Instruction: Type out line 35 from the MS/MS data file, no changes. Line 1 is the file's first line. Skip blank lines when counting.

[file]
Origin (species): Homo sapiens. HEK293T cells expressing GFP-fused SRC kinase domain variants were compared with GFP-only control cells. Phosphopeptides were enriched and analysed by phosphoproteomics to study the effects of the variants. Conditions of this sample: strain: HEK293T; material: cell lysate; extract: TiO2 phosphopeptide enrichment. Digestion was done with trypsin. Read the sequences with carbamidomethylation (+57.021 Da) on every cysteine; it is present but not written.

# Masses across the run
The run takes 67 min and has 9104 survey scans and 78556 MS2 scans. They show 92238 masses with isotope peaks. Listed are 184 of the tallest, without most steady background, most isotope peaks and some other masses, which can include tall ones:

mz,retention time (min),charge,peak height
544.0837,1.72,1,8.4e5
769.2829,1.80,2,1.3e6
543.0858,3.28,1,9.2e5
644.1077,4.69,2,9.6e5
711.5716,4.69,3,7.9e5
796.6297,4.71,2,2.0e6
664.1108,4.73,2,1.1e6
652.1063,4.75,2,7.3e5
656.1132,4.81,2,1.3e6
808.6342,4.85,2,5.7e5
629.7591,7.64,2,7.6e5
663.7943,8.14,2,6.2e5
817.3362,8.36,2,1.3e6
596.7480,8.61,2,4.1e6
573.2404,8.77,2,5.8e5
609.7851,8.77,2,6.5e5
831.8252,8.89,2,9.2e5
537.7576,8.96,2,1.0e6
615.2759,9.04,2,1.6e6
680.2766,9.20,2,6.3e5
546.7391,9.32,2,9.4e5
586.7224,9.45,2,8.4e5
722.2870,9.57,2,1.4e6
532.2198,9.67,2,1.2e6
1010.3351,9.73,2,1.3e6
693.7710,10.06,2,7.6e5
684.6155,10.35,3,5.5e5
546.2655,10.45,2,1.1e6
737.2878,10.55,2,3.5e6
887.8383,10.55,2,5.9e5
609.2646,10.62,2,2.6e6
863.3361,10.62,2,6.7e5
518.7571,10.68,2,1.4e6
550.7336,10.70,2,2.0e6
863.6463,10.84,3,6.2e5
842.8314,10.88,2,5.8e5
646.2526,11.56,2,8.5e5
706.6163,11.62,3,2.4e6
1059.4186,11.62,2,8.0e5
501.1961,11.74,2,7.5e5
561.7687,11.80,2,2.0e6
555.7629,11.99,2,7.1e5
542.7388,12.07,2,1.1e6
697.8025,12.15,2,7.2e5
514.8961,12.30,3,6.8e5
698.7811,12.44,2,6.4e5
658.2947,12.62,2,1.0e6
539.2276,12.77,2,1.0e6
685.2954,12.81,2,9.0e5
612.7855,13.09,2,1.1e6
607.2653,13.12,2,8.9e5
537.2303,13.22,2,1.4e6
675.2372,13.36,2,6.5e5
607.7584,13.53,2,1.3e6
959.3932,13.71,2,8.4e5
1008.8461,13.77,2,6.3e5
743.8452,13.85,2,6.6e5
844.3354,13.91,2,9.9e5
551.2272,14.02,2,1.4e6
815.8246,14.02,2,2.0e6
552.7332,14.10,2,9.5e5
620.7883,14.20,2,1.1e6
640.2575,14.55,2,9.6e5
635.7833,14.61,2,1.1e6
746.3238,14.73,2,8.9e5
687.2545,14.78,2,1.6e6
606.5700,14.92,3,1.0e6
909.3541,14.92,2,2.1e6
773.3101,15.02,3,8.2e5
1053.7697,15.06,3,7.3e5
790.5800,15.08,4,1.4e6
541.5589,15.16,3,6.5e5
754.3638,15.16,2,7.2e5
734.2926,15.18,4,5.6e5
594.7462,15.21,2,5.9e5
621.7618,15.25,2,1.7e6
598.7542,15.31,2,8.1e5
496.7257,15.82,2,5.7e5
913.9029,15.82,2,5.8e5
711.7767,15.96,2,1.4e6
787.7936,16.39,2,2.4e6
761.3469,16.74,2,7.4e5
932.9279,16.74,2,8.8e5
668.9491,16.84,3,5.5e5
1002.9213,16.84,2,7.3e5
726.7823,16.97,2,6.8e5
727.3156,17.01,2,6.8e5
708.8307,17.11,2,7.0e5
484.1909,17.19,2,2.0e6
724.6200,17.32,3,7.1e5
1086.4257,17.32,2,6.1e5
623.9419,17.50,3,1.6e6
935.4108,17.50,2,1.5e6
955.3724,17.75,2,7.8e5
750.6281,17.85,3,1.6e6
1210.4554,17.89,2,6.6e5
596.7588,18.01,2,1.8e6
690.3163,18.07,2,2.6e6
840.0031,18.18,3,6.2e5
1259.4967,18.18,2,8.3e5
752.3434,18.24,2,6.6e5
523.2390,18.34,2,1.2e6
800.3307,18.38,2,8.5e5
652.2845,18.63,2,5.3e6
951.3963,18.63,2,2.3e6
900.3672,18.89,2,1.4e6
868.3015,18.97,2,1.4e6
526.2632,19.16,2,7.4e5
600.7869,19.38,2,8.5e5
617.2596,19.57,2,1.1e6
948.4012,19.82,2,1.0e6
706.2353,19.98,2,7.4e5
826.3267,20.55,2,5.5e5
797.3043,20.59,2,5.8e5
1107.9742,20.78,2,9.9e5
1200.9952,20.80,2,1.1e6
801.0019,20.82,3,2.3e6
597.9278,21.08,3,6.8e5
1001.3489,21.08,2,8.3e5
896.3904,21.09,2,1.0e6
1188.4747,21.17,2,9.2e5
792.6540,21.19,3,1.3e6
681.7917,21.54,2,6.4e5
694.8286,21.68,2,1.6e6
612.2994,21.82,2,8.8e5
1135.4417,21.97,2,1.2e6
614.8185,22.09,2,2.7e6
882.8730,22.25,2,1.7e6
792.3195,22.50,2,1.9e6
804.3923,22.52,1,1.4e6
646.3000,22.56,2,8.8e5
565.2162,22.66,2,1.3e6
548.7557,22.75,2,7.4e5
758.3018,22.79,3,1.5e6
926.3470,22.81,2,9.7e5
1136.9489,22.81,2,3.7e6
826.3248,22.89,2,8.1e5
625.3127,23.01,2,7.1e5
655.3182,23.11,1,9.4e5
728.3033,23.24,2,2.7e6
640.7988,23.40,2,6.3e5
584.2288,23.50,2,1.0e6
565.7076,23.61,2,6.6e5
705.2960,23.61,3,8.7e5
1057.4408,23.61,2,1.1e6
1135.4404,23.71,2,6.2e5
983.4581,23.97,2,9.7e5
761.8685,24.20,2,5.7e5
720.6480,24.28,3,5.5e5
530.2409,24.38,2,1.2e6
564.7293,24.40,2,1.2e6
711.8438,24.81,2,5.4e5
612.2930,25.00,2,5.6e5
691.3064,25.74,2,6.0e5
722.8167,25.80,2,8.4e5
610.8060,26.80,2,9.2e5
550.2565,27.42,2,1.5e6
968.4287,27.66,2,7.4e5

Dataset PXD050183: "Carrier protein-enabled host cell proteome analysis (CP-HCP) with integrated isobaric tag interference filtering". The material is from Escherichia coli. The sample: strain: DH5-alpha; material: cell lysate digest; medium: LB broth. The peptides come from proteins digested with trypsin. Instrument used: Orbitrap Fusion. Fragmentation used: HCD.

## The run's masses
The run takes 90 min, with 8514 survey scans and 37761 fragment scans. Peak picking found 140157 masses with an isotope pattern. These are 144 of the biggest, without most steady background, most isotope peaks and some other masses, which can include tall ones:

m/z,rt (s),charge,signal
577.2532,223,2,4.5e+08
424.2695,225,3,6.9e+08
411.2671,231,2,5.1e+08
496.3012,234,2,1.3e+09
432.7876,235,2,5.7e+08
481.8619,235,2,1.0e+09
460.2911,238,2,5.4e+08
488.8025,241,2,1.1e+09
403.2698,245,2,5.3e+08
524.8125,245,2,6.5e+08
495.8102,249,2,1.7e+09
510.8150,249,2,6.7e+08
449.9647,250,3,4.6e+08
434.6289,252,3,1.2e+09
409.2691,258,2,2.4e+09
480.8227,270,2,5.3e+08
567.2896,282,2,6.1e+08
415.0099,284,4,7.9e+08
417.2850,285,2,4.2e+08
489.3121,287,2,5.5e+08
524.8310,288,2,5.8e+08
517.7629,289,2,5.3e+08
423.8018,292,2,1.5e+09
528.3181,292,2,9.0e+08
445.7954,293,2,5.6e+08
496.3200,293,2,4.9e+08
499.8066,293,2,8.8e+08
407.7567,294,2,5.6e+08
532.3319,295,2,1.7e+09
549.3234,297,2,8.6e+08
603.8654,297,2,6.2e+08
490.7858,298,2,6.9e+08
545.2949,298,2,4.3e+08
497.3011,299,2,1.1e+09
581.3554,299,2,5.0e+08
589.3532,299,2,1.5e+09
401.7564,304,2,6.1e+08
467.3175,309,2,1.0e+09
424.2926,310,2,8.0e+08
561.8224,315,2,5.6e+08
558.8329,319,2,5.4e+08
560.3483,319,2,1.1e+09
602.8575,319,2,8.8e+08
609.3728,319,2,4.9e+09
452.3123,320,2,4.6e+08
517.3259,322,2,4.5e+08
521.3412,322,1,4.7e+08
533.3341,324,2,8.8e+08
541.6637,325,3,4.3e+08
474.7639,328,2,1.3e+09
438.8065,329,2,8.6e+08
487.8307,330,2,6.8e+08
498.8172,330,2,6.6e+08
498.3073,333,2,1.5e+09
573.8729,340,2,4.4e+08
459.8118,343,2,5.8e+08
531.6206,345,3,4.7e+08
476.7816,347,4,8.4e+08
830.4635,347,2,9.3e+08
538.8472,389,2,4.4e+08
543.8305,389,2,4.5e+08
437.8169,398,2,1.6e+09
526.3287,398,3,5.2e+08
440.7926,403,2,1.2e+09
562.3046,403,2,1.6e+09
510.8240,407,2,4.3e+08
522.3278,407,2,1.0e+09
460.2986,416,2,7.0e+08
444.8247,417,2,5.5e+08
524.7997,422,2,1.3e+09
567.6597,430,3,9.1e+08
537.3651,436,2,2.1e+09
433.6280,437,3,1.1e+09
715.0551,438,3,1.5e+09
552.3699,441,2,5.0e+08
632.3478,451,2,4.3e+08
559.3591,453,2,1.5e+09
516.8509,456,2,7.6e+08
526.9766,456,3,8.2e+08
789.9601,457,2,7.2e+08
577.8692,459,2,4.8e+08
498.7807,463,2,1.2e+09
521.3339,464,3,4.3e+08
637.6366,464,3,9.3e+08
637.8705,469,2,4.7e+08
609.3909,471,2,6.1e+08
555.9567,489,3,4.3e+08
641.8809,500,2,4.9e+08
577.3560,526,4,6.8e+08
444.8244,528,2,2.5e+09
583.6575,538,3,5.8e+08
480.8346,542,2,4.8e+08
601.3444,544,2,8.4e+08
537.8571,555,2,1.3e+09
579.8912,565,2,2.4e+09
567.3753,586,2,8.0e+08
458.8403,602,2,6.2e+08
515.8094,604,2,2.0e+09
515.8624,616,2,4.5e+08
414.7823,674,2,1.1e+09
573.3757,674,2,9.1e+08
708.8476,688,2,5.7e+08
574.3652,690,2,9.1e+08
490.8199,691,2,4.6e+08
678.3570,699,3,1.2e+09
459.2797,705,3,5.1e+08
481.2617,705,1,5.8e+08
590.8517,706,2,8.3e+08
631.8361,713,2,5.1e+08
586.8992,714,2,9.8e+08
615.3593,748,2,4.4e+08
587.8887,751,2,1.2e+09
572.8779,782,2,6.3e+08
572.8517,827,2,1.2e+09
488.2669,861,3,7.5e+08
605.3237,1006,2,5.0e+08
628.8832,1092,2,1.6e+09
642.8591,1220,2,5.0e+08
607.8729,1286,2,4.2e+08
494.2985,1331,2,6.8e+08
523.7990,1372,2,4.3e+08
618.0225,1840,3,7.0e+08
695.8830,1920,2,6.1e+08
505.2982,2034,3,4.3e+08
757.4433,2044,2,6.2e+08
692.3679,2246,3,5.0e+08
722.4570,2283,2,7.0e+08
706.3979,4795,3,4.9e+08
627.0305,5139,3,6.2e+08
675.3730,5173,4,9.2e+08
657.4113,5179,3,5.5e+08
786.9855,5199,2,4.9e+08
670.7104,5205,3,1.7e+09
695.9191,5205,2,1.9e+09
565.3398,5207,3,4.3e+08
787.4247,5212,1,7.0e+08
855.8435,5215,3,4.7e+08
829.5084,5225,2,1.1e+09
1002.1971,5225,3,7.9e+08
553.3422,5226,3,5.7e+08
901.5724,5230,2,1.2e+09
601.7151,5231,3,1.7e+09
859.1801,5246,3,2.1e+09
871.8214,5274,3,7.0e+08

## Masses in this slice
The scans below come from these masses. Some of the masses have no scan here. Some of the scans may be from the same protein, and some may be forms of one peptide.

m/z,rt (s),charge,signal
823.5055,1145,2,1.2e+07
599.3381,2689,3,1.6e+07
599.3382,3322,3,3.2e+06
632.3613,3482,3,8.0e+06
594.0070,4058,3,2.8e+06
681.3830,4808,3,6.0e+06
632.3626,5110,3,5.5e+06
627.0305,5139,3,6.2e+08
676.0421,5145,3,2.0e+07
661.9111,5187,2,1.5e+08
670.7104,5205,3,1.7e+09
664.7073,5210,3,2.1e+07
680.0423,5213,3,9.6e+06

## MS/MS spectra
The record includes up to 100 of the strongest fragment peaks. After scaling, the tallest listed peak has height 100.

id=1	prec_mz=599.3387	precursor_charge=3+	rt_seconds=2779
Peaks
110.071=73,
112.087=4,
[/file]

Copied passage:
609.2646,10.62,2,2.6e6